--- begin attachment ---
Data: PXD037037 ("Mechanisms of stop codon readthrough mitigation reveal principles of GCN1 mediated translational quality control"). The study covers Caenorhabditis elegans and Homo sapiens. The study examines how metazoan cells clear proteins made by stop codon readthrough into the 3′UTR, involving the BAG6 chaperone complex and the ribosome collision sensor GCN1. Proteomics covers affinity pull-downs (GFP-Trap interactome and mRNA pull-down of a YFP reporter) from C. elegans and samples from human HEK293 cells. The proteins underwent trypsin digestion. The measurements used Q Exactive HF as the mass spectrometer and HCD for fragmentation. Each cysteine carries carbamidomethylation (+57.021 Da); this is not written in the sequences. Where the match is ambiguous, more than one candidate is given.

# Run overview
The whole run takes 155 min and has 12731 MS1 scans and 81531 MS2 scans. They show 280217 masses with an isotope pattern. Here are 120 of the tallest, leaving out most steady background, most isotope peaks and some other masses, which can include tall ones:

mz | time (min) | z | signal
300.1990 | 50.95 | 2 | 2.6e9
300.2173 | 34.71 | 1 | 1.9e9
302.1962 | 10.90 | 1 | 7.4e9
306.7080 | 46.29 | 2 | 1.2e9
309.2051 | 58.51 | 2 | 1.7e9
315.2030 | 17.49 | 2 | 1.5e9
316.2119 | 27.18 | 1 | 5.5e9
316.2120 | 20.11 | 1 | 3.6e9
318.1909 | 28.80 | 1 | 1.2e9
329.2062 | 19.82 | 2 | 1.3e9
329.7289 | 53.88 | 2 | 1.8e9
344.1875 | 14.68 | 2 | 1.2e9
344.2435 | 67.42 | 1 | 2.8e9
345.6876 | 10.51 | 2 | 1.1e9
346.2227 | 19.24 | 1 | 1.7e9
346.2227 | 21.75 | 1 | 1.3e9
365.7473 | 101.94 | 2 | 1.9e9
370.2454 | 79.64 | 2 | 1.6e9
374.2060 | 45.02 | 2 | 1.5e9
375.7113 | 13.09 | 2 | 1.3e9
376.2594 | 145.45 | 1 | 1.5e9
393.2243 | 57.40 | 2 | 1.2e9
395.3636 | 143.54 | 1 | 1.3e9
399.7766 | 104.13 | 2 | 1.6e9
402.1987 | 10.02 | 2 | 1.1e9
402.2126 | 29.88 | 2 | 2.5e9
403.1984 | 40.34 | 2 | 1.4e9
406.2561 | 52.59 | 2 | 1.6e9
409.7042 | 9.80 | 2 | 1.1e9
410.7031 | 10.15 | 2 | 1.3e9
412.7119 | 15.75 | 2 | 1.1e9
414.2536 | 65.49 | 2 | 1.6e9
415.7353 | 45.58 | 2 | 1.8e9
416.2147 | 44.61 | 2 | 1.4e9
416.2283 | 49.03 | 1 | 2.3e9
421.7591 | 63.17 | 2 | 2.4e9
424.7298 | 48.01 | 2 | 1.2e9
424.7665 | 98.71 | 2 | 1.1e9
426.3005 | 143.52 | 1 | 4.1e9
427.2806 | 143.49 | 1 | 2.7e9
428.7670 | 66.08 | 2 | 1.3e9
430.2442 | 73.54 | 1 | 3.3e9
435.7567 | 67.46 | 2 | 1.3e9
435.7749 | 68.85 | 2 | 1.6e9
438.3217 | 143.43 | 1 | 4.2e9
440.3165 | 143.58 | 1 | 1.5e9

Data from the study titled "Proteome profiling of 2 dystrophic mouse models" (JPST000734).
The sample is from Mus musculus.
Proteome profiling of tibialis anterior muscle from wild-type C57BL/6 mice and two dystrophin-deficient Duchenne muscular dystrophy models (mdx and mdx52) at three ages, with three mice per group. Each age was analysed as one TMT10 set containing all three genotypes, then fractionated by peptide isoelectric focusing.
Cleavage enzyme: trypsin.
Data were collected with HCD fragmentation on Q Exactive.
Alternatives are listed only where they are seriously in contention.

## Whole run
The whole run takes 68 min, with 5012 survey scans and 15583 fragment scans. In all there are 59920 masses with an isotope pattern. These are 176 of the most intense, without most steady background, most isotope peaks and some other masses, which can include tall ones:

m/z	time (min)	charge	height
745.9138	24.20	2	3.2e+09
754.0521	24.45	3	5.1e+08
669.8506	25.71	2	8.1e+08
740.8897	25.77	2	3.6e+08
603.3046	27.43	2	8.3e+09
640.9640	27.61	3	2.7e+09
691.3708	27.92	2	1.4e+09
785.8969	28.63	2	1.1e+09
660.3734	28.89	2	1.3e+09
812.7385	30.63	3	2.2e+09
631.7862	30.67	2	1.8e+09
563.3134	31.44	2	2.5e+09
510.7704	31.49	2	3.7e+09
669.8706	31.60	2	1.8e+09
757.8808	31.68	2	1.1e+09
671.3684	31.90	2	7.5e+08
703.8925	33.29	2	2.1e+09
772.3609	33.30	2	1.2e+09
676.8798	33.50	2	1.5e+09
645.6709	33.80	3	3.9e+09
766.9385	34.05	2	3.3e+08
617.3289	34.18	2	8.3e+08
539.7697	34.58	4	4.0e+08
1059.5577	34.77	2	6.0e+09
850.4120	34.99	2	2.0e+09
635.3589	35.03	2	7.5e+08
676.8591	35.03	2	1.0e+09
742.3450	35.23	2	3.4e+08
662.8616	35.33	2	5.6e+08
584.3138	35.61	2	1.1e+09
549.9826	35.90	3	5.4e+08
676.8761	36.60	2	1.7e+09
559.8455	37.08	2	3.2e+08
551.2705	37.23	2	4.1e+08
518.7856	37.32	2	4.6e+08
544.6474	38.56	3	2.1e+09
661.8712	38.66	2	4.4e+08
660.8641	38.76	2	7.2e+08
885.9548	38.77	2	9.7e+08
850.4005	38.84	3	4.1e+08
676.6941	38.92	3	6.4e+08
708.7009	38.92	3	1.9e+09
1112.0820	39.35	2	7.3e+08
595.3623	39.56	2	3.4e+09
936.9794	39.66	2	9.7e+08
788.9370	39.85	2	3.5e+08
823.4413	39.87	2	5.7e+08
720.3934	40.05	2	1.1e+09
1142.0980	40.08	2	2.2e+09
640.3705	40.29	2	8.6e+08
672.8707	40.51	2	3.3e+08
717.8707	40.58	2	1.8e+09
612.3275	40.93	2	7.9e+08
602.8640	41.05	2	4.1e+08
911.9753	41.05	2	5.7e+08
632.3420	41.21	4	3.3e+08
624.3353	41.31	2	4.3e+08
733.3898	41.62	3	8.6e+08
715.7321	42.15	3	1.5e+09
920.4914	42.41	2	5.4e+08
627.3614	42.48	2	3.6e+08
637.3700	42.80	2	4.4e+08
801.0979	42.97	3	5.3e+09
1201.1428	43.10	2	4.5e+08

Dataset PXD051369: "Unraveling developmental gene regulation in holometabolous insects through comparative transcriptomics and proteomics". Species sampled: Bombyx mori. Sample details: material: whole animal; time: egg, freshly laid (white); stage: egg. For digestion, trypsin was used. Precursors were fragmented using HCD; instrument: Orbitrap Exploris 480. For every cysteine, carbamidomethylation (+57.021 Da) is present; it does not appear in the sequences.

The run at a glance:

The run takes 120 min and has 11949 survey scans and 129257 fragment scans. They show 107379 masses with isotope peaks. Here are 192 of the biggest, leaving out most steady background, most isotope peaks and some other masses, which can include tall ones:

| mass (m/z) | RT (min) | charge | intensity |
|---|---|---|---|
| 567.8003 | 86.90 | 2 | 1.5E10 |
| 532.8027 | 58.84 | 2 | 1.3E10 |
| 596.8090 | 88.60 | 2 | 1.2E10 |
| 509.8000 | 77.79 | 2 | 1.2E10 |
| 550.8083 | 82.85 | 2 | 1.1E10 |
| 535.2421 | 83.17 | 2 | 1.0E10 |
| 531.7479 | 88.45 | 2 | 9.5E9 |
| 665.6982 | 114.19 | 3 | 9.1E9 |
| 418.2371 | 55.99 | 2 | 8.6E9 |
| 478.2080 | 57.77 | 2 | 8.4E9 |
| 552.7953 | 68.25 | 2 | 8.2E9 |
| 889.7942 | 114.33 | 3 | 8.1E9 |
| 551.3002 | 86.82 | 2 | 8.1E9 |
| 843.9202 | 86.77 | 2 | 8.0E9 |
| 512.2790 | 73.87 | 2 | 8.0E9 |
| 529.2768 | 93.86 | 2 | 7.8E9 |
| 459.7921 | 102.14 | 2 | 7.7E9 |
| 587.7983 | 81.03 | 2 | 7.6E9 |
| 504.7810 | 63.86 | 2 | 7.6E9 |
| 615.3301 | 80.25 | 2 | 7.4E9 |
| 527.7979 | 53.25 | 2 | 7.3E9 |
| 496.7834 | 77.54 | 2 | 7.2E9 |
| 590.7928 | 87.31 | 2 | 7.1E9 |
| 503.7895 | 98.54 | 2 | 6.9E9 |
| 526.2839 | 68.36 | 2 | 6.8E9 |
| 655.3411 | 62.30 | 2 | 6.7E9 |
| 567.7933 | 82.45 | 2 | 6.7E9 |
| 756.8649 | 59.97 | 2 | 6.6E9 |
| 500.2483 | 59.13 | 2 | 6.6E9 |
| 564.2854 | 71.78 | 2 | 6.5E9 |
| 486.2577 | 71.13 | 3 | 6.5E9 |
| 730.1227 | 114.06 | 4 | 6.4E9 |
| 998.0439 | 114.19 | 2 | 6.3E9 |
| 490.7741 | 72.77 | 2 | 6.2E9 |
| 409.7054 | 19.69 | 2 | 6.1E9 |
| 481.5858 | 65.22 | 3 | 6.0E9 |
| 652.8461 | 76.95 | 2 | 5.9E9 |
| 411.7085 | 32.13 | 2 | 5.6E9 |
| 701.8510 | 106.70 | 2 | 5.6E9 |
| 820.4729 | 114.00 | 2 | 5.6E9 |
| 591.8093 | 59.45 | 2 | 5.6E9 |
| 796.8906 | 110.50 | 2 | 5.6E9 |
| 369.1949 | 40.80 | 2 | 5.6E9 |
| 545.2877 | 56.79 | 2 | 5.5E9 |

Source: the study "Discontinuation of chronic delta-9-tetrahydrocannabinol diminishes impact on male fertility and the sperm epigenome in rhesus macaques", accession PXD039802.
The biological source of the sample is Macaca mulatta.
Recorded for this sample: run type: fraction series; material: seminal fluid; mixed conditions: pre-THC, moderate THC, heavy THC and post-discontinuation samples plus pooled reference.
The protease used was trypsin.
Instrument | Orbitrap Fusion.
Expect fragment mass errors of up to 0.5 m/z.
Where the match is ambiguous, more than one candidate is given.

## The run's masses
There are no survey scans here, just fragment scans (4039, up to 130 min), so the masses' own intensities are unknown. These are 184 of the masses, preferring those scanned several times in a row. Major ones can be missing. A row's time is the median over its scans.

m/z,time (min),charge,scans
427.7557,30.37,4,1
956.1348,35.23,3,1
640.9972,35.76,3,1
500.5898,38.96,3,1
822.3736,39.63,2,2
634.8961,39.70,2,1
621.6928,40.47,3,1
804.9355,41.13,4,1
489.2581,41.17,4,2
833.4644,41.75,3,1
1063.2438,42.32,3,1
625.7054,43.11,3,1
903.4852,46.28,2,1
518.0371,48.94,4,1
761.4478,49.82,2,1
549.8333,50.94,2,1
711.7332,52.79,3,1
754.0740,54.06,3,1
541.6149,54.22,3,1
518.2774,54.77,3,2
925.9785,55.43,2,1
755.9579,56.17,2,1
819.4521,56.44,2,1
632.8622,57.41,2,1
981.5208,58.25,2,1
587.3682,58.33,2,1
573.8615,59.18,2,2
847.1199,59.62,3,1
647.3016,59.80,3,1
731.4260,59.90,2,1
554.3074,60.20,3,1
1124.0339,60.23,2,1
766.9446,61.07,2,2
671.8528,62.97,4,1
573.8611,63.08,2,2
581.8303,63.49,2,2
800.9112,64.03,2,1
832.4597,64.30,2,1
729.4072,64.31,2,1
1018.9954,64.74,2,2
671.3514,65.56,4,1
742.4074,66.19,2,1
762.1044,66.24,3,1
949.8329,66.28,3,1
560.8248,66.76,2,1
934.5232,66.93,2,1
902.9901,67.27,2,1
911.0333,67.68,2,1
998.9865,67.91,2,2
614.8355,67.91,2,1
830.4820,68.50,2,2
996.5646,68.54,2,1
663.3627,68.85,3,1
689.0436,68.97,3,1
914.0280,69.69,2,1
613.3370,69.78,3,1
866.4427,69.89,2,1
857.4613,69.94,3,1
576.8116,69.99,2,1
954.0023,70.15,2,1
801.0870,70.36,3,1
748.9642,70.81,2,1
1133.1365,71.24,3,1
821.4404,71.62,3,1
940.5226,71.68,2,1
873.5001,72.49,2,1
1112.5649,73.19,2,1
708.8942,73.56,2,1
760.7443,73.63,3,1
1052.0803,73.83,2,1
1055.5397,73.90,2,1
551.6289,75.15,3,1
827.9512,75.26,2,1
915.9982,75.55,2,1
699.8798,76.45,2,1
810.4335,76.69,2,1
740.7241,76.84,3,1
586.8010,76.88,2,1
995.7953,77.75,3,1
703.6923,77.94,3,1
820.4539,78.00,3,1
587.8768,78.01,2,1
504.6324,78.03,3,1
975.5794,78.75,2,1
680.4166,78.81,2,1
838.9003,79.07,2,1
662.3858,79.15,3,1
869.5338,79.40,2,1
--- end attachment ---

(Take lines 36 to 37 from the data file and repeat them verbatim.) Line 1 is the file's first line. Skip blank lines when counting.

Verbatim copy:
414.2536 | 65.49 | 2 | 1.6e9
415.7353 | 45.58 | 2 | 1.8e9